The Devil Wears Milk Slobber


So this morning, I was trying to lead Glory Bee from the milk stand pen, where she spent the night, back to the goat yard for the day, and she attempted to rip my arm off running away from me, so I dropped the lead to save myself. And she disappeared for 30 minutes whilst we conducted the multiple steps listed here for capturing the wild calf. Again.

She’s back in the goat yard now. (Still dragging the lead around with her, which we haven’t gotten close enough to take off yet.)

I don’t think continuing to take her back and forth between the goat yard and the milk stand pen is going to work. She’s too strong for me to handle. I’m contemplating cutting her down to nursing BP once a day, taking the morning milking all to myself, and letting Glory Bee nurse in the evenings only. And bringing BP to her in the goat yard instead of the other way around.

Not sure how well that will work due to not sure how well BP will cooperate on a daily basis.

But I know I can’t keep taking Glory Bee back and forth.

Any suggestions out there?

P.S. DON’T MISS tomorrow here. There are two giveaways coming. One is from New England Cheesemaking, and it’s the biggest cheesemaking giveaway yet. And the other is SO BIG, it’s a secret and I can’t even tell you about it till tomorrow. You just have to BE HERE!!!


  1. Christina S. says:

    Does GB *need* milk to grow strong and healthy?? :hungry:

  2. Marianne G says:

    Well then, I’ll see you tomorrow!

  3. blessings says:

    I laughed at the post Title! Just knew it had to be about GB!
    Sorry though have no advice on cows.

  4. Jen in ID says:

    Wow, she’s so strong willed. Having never had cows, I’m wondering – is she this way because she was allowed to be free (hands off) for some time? Do farmers usually do something different that gets the cows under control easier? Are you going to be able to do something to calm her down? Do you need the “cow whisperer” to make a visit to your farm? lol

  5. Darlyn says:

    Offer her cookies to walk nicely with you. It works for the rest of your animals, no? I know GB is a pistol, but she is SO adorable, it makes up for it. This of course is coming from a city girl. The only cows I have been close to, are next to the taters on my plate πŸ™‚ Good Luck!

  6. Chic says:

    Ouch! Looks to me like GB is going to need lessons in milk cow etiquette. Neighbors of ours took a calf that they wanted to get used to be led around and tied it to their mini jack donkey. They said the calf can pull and act up all it wants but the stubborn jack won’t budge so the calf learns to tag along where ever the jack wants to go. Might be something to think about…that is if you can catch Jack?! It would sure save your arm πŸ™‚

  7. sal says:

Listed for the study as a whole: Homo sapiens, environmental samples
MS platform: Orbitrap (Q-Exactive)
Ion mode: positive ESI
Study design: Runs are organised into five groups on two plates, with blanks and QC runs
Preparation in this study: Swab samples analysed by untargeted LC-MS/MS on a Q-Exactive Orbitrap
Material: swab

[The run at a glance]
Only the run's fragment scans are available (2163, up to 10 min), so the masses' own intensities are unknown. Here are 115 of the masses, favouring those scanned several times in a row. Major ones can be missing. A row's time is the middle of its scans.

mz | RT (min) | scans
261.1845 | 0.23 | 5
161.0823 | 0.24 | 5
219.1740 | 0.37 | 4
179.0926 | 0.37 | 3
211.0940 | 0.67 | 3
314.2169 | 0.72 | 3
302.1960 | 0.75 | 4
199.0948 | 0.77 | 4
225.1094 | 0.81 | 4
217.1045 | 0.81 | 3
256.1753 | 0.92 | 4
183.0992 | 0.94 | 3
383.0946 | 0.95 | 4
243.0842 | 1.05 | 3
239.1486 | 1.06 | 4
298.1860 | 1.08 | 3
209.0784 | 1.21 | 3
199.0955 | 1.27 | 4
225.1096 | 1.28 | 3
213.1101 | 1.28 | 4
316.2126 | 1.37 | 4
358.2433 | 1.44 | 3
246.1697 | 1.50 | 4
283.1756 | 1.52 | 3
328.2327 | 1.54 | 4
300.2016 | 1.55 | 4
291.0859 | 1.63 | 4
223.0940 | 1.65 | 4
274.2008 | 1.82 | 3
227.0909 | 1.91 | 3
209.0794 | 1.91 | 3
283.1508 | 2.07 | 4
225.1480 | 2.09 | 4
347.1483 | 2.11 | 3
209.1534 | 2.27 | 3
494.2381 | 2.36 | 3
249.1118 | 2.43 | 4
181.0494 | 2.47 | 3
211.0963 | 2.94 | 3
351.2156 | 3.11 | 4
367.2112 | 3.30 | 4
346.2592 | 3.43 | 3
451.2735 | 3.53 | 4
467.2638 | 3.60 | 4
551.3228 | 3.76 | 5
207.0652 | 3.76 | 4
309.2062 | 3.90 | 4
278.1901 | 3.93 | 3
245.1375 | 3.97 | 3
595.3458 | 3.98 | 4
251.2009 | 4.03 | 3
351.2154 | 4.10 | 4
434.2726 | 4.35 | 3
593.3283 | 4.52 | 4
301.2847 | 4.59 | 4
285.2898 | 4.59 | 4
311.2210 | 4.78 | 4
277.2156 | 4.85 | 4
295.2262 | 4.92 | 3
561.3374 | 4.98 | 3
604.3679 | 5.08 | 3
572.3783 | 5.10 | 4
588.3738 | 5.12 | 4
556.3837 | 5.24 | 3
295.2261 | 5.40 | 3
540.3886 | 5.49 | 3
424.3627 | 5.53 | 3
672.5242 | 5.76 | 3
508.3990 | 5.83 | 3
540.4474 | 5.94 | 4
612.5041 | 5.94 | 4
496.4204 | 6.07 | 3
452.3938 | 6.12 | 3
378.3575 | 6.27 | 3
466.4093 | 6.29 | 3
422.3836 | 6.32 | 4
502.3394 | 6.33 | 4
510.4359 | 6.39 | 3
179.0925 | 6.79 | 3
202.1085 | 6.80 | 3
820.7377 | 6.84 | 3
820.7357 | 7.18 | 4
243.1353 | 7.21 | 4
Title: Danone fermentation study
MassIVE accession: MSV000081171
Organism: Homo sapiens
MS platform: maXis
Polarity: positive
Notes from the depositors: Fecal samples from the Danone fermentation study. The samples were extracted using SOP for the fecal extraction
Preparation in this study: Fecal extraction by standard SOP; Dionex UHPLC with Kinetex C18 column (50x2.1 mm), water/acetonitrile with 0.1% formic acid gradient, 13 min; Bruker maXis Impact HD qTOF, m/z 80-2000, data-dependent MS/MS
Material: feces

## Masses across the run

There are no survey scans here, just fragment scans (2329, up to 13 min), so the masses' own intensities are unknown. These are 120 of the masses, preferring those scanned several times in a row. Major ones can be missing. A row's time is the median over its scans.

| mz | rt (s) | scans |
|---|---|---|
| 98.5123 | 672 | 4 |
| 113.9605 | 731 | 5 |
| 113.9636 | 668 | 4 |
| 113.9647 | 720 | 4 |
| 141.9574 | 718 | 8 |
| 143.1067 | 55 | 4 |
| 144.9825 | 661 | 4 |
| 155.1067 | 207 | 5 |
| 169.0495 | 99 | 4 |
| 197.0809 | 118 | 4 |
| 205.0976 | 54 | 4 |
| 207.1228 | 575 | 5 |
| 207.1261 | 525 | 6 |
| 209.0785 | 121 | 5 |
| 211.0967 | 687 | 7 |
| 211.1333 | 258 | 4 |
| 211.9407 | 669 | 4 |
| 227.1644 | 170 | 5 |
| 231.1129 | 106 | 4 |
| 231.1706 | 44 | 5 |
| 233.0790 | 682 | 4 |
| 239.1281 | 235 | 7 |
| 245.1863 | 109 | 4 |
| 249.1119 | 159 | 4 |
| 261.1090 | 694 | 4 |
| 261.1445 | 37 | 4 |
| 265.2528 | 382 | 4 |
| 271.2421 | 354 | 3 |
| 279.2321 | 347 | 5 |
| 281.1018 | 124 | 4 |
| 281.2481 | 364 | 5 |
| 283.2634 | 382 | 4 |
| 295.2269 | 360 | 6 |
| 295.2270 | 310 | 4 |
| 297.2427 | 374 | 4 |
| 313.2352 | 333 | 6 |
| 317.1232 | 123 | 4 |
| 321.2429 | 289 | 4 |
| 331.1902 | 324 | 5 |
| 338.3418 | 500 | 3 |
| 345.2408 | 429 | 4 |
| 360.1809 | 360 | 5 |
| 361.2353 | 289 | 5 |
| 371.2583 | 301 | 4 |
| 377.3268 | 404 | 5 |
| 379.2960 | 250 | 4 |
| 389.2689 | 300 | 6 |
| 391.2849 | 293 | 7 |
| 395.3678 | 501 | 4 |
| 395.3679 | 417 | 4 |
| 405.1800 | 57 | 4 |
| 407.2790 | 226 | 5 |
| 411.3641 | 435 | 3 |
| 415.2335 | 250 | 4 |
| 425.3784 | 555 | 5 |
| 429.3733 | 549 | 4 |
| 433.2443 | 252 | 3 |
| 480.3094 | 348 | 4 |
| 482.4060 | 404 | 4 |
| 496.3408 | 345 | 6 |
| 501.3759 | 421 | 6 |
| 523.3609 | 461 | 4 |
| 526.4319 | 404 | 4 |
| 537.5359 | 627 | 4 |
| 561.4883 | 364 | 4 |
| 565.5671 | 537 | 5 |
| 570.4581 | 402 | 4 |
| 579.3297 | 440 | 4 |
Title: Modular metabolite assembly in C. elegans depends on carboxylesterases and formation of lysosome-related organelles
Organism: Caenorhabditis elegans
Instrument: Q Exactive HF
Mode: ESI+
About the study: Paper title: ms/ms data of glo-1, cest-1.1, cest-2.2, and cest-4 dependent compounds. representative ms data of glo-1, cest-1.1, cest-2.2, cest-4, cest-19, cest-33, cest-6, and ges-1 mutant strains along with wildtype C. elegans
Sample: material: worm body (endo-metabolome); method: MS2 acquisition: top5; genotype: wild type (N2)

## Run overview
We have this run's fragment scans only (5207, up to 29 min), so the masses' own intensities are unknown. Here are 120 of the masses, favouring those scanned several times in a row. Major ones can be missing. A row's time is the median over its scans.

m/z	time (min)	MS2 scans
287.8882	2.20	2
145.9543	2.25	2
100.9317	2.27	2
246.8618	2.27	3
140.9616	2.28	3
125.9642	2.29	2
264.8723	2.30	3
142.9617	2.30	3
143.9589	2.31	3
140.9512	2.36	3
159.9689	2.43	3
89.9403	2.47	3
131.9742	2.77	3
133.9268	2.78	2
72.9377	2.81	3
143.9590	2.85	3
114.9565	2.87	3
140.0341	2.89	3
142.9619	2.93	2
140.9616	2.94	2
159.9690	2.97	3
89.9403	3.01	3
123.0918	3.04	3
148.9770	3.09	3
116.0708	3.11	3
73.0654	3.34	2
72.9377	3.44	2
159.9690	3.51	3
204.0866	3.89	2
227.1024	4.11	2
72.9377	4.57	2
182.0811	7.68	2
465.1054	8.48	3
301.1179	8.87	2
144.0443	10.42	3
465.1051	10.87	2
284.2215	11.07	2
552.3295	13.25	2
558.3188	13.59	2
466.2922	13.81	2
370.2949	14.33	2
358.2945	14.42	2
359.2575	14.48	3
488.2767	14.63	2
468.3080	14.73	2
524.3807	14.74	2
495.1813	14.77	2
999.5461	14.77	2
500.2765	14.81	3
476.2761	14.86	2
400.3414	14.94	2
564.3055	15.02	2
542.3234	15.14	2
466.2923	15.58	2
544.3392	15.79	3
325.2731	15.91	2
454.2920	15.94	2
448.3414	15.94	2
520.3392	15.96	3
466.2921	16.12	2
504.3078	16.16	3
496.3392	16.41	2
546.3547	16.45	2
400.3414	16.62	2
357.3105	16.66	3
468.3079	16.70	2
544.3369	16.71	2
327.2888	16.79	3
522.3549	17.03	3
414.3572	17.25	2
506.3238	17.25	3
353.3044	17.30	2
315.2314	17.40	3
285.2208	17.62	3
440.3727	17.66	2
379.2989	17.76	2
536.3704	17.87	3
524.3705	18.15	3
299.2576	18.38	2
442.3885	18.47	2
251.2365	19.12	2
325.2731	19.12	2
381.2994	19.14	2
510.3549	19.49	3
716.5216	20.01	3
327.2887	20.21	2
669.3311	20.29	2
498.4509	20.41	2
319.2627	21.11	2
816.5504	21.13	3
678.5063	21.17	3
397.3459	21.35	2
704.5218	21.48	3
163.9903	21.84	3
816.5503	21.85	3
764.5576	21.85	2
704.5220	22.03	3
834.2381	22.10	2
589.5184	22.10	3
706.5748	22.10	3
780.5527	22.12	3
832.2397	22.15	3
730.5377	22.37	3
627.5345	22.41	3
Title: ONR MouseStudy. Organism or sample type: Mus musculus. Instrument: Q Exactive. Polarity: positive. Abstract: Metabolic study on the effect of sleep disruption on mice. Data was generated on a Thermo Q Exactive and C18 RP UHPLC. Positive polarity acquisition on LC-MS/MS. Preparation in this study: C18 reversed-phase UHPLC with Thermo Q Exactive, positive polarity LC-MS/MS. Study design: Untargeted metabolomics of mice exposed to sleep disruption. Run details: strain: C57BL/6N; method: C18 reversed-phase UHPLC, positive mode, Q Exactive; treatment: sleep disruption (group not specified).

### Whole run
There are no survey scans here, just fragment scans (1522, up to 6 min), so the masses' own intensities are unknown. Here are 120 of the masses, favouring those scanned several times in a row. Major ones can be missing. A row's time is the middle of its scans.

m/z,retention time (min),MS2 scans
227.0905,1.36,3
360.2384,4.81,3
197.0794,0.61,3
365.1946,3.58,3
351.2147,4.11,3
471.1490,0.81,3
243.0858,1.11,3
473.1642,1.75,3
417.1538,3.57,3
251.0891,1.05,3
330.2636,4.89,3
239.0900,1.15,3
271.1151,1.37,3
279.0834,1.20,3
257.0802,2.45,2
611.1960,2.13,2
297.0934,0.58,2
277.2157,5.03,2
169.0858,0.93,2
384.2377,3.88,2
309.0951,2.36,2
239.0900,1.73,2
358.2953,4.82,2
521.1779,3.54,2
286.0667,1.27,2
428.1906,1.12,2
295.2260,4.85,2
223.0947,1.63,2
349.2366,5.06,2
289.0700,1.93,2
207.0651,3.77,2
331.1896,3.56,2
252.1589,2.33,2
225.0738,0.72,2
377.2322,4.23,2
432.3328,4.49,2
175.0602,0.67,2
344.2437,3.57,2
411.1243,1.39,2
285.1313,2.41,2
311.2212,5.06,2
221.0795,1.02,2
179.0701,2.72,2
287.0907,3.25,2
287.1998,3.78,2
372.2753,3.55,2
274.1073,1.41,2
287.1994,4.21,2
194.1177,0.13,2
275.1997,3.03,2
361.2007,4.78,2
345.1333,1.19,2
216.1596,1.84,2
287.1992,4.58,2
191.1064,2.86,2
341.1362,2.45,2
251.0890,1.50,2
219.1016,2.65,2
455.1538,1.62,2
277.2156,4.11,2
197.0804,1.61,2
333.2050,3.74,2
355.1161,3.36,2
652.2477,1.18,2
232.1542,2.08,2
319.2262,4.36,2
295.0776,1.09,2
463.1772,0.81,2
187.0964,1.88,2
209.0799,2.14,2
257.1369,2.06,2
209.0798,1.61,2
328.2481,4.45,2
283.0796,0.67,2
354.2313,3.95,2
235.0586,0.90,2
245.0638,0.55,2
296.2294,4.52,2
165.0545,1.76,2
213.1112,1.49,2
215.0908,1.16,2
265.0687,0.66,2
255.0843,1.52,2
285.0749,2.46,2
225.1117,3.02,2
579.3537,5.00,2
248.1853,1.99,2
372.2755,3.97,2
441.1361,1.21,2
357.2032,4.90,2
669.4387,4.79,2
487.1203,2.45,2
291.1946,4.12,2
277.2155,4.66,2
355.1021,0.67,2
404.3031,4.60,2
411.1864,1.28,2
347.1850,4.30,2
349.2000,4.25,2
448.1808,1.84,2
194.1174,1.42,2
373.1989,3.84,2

This worked for me with two dairy calves: Take a chair or sit somewhere in Glory Bee’s area. Just sit there, take a book or write one. Ignore her. She’ll get curious and come around to check you out. Don’t grab or try to talk to her. Be casual, if you have a brush, try to brush along her sides, not near her head. She’s head shy by now…Use reverse psychology. Glory B. will think oh gee, this isn’t too bad, she even has a pocker full of grain…

  8. texwisgirl says:

    One of your giveaways is SO big?! You’re giving away Glory Bee?! Woo Hoo! That is if you can catch her, trailer her, and send her on her way!!! πŸ™‚

  9. Michelle says:

    Remember when I said, way back when, that this calf is likely to get much bigger than her mama thanks to her Brown Swiss papa? DON’T GIVE UP! If you think she’s trying to rip your arm off now, just wait until she weighs 1000 lbs and doesn’t want to cooperate! The idea with the donkey is a tried and true one IF you have a trained donkey that is bigger than her; I don’t think Jack could handle the job. Perhaps you could adapt one of my tools in halter-training sheep. In addition to leading them, I tie them to a fence for (supervised) periods and let them learn that a) being haltered and tied isn’t going to kill them and b) they can fight it but it’s not going to do any good. In GB’s case, I’d tie her to a good, stout tree; you do NOT want her to learn that she can break free if she pulls hard enough – which she now has a taste of from this morning.

  10. Enjay says:

    Have you tried tying her?
    When I worked with colts and fillies, we had a big post in the middle of a ring and we’d tie them to it so they’d learn that no matter how hard they pulled, tugged, threw themselves around, they were well and truly controlled by the halter. A sturdy tree will work too. Some of them were there for a couple of hours every day, until they didn’t struggle any more.
    Another thing you might try is to get a longer lead, like a 20-30′ longe line, so you can let out more line and get her away from you when she starts acting up without letting go of the line, since that might teach her to run you down any time she wants loose. When they were starting to get away from me I used to run the line along under my bottom while facing the youngster and lean back to use my weight to help control them. That way if it got really dangerous I could still let go of the line and get away.